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„ Mr. Powys lamented that his honourable friend should oppose a resolution which he was in hopes would have met a pretty general, if not unanimous, concurrence of the House. Whatever might be his honourable friend's opinion of the coalition, which by the bye he himself had not very well digested as yet, the question was-not now, whether that coalition ought or ought not to have been formed; it was now in existence; it was formidable from its numbers, and from the abilities of those who composed it; and it was supported by a majority of .the House. But this was not all: the House had thought proper to go so far as to declare it had no confidence in the present Administration; and whether from good motives, or bad motives, or no motives at all, the House not only passed this declaration, but also adhered to it. It was impossible, therefore, that the present Ministers could carryon the business of the nation; and consequently, while such a declaration existed, they could not remain Ministers. His honourable friend must be therefore convinced, that a general coalition was now become a matter of necessity, not of choice; and that a man could not oppose it, without voting, in effect, that the business of the nation should stand still, to the utter ruin' of all our affairs. When his honourable friend lhould have well considered all these points, he made no doubt but he would concur with him in supporting a motion, the object of which was, to cause an Administration to be formed, which should be able to carry through that House and the other, such measures as should be found calculated to promote the public good.
Mr. Martin said he would not take up for a minute the attention of the House. The honourable gentleman who spoke last but one, had so well expressed his sentiments on the present quastion, that he would barely say, that he most heartily concurred with him in every thing he had said.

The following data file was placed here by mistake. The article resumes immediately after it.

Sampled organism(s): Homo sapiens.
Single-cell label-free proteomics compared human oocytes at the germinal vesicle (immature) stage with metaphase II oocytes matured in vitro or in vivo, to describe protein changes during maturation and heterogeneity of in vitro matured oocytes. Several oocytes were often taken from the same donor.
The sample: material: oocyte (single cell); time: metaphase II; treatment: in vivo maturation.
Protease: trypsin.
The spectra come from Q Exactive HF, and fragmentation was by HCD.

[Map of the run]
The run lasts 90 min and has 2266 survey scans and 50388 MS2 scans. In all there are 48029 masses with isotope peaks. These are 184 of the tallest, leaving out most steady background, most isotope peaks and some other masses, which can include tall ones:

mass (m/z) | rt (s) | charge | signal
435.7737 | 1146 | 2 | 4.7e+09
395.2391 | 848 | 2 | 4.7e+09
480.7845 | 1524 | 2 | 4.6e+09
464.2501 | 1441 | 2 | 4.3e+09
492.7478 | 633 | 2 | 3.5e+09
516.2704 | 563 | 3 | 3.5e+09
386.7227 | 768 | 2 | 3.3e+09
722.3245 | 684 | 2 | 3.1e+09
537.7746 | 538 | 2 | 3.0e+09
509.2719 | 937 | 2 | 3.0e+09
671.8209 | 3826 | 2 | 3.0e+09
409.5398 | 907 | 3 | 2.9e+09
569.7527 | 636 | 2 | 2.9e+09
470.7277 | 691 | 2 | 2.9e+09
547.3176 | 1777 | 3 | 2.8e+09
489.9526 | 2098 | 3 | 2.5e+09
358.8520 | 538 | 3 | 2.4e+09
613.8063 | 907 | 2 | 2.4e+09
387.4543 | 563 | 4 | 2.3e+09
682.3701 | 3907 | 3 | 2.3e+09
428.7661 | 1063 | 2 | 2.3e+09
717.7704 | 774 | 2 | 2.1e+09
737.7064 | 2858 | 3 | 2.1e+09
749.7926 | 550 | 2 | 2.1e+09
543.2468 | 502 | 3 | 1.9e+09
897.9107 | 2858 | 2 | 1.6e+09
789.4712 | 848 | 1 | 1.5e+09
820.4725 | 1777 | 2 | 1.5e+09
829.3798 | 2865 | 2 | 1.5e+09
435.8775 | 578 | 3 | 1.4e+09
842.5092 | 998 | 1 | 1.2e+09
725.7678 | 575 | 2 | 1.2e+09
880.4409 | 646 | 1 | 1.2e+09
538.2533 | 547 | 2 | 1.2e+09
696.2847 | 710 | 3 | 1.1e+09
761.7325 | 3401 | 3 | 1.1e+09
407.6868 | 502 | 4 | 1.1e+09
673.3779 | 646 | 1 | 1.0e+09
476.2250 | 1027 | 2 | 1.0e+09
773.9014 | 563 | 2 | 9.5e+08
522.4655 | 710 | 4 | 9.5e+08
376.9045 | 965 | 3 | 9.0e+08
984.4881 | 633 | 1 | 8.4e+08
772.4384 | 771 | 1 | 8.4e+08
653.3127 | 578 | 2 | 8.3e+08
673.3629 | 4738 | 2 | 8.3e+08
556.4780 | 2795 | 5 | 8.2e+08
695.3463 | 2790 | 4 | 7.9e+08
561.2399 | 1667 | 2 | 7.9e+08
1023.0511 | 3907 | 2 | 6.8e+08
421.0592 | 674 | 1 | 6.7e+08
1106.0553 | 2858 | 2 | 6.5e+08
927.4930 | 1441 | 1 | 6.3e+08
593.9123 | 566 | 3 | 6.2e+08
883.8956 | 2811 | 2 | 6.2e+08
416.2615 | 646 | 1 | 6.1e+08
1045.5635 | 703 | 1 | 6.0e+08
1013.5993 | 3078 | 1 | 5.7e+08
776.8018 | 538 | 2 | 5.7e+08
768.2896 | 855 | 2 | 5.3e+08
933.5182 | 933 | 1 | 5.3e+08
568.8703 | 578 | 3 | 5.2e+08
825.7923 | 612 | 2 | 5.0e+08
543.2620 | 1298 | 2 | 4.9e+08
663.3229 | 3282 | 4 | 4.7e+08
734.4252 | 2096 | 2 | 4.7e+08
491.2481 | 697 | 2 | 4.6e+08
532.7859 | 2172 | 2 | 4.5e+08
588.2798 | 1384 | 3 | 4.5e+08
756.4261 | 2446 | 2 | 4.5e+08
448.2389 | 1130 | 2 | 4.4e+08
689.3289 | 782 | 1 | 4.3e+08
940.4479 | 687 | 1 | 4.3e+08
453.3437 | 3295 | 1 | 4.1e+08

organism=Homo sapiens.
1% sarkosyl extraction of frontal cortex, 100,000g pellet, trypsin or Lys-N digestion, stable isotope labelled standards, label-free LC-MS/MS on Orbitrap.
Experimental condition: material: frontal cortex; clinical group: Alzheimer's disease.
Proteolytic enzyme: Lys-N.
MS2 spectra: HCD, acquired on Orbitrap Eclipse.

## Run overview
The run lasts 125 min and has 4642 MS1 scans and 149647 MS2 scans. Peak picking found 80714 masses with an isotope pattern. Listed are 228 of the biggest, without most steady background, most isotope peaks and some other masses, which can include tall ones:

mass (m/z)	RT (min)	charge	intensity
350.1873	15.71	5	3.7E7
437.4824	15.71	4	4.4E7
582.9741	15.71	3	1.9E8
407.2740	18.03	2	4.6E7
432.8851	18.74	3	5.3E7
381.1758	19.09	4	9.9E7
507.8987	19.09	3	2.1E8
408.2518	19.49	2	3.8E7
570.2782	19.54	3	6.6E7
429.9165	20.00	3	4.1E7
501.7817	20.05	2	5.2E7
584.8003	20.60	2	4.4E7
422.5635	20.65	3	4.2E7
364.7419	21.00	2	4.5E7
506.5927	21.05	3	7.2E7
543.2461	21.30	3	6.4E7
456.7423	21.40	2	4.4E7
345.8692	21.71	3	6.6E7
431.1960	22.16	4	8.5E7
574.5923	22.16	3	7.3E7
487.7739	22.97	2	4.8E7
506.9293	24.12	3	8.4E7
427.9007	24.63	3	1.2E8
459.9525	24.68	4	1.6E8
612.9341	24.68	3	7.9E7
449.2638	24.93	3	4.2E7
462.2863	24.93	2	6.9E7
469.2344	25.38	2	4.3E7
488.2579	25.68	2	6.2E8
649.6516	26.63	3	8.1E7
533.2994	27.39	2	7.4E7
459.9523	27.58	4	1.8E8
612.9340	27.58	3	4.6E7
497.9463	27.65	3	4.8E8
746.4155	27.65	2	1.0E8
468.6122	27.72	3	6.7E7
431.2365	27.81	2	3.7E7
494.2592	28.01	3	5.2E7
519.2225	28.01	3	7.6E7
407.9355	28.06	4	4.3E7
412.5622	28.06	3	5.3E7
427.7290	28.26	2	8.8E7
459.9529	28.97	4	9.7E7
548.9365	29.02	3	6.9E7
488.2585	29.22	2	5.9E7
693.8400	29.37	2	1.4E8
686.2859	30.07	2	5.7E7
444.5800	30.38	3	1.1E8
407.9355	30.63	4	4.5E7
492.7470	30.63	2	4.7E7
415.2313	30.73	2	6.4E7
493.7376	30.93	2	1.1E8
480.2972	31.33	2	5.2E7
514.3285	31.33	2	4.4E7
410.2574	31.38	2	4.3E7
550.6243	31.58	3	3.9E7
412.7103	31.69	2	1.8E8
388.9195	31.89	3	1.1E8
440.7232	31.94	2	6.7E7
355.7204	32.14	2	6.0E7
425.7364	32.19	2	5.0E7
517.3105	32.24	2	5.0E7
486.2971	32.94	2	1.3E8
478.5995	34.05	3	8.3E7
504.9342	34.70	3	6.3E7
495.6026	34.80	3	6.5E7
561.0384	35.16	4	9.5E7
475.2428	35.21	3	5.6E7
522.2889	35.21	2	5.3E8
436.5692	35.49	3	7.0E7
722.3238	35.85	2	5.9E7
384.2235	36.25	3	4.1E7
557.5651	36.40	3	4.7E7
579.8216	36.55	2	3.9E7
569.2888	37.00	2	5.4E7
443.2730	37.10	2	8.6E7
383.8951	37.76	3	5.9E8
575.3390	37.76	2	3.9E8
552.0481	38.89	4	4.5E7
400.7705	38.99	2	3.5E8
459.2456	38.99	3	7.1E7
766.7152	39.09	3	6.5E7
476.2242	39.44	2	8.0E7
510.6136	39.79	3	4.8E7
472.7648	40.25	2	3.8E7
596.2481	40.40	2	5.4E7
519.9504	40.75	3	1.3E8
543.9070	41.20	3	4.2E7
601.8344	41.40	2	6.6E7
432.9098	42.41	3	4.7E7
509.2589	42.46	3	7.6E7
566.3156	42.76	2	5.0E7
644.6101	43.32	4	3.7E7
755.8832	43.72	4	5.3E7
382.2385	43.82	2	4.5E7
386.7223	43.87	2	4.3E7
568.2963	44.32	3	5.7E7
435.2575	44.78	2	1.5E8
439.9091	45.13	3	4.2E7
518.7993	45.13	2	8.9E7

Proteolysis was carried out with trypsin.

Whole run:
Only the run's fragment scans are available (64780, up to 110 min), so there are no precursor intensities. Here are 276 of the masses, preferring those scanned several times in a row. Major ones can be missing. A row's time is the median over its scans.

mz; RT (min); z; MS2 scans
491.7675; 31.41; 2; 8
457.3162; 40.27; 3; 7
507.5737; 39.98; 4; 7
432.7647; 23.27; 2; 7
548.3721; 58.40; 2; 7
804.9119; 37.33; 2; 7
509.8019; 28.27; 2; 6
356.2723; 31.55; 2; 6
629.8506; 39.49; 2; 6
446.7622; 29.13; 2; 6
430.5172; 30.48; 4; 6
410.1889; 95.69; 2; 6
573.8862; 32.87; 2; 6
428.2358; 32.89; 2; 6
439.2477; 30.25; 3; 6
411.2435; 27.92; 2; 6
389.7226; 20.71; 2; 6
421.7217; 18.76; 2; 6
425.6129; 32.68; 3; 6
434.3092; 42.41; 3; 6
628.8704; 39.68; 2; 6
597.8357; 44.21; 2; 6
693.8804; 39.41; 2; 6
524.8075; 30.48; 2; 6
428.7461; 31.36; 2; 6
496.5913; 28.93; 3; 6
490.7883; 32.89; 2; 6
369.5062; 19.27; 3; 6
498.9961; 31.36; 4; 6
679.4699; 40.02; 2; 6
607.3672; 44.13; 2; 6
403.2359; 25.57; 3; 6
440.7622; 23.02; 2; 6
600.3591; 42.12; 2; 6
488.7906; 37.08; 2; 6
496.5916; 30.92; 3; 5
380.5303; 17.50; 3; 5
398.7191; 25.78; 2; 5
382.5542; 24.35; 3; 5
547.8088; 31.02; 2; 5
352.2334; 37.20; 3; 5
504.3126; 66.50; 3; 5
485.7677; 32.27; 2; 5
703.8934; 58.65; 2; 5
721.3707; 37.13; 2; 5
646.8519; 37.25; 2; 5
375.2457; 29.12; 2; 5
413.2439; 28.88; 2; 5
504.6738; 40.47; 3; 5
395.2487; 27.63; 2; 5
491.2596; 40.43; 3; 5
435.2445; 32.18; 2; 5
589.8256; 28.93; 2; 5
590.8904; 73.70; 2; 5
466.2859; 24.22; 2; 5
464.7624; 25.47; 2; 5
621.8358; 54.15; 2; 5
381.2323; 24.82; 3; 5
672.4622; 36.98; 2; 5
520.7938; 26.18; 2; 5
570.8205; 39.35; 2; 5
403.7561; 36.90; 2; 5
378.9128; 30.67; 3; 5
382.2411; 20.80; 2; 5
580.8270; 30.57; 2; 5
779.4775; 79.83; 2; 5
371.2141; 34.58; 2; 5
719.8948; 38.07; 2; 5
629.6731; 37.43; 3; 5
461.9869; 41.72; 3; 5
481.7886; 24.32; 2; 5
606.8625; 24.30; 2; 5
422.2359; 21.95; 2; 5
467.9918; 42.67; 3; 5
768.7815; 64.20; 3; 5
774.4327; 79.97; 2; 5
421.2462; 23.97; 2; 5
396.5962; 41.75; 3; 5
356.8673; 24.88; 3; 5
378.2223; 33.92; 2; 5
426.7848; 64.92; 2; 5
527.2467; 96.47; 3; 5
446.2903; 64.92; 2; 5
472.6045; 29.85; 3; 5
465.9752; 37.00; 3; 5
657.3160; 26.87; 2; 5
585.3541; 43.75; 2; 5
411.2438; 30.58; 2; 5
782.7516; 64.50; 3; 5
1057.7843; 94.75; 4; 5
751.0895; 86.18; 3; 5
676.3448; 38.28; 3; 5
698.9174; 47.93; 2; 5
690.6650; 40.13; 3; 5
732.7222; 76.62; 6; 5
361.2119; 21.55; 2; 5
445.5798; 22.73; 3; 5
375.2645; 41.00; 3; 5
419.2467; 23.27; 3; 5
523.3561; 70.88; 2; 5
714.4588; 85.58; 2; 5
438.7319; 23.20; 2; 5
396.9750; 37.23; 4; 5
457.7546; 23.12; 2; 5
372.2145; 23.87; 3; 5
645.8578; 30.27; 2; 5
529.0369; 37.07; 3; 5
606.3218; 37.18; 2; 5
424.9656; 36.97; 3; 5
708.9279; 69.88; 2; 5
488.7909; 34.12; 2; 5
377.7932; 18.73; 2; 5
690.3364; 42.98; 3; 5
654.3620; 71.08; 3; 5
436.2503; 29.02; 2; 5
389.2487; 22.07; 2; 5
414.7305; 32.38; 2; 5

Sir Cecil Wray opposed the motion. He thought he could not, consistent with his duty, give a vote which might contribute to recal back again to the cabinet those very men, who, for the daring attack made by them on the rights and property of their fellow citizens, had been so very justly, and so very properly dismissed by His Majesty from his services, some of whom ought to have been brought to the scaffold. Exclusive of this general objection to the restoration of the late Ministers of the Crown, he had a particular objection to the motion then before the House: it stated, that there were divisions and distractions among the people. He wished somebody would prove, or at least attempt to prove that assertion: for his part, he did not believe one word of it; he believed the people were nearly all of one opinion relative to the men who at present advised the Crown, and those who had been lately dismissed from the service of his Majesty. He believed that the former were generally esteemed, regarded, and believed by the people to be a wife, an honest and- virtuous set' of men; while the latter were looked upon as persons who had been deservedly driven from power, because they had attempted to abuse it, for the purpose of raising a new and urt- . constitutional power in the state, and invading the most sacred rights of the people. There was scarcely a second opinion on this subject without doors; and therefore he was well founded in his objection to that part of the motion, which stated that there existed divisions and distractions, because the House had of late held a language different from that of the people. The House had declared, that it had no considence in the present Ministers; but the addresses which poured in from different parts of the kingdom shewed that the people placed the highest considence in them; and consequently these addrefles proved, that the voice of the House of Commons was no longer the voice of the people of England. He wished most devoutly, that by way of trial on whom the considence of the nation rested, the Members had been sent back to their constituents by a dissolution: he was sure it would then have been found that the present, and not the late Ministry, possessed the considence of the nation; and then the present advisers of the Crown would have been able to free themselves from the shackles forged for them by the framers of the late resolutions which had passed the House.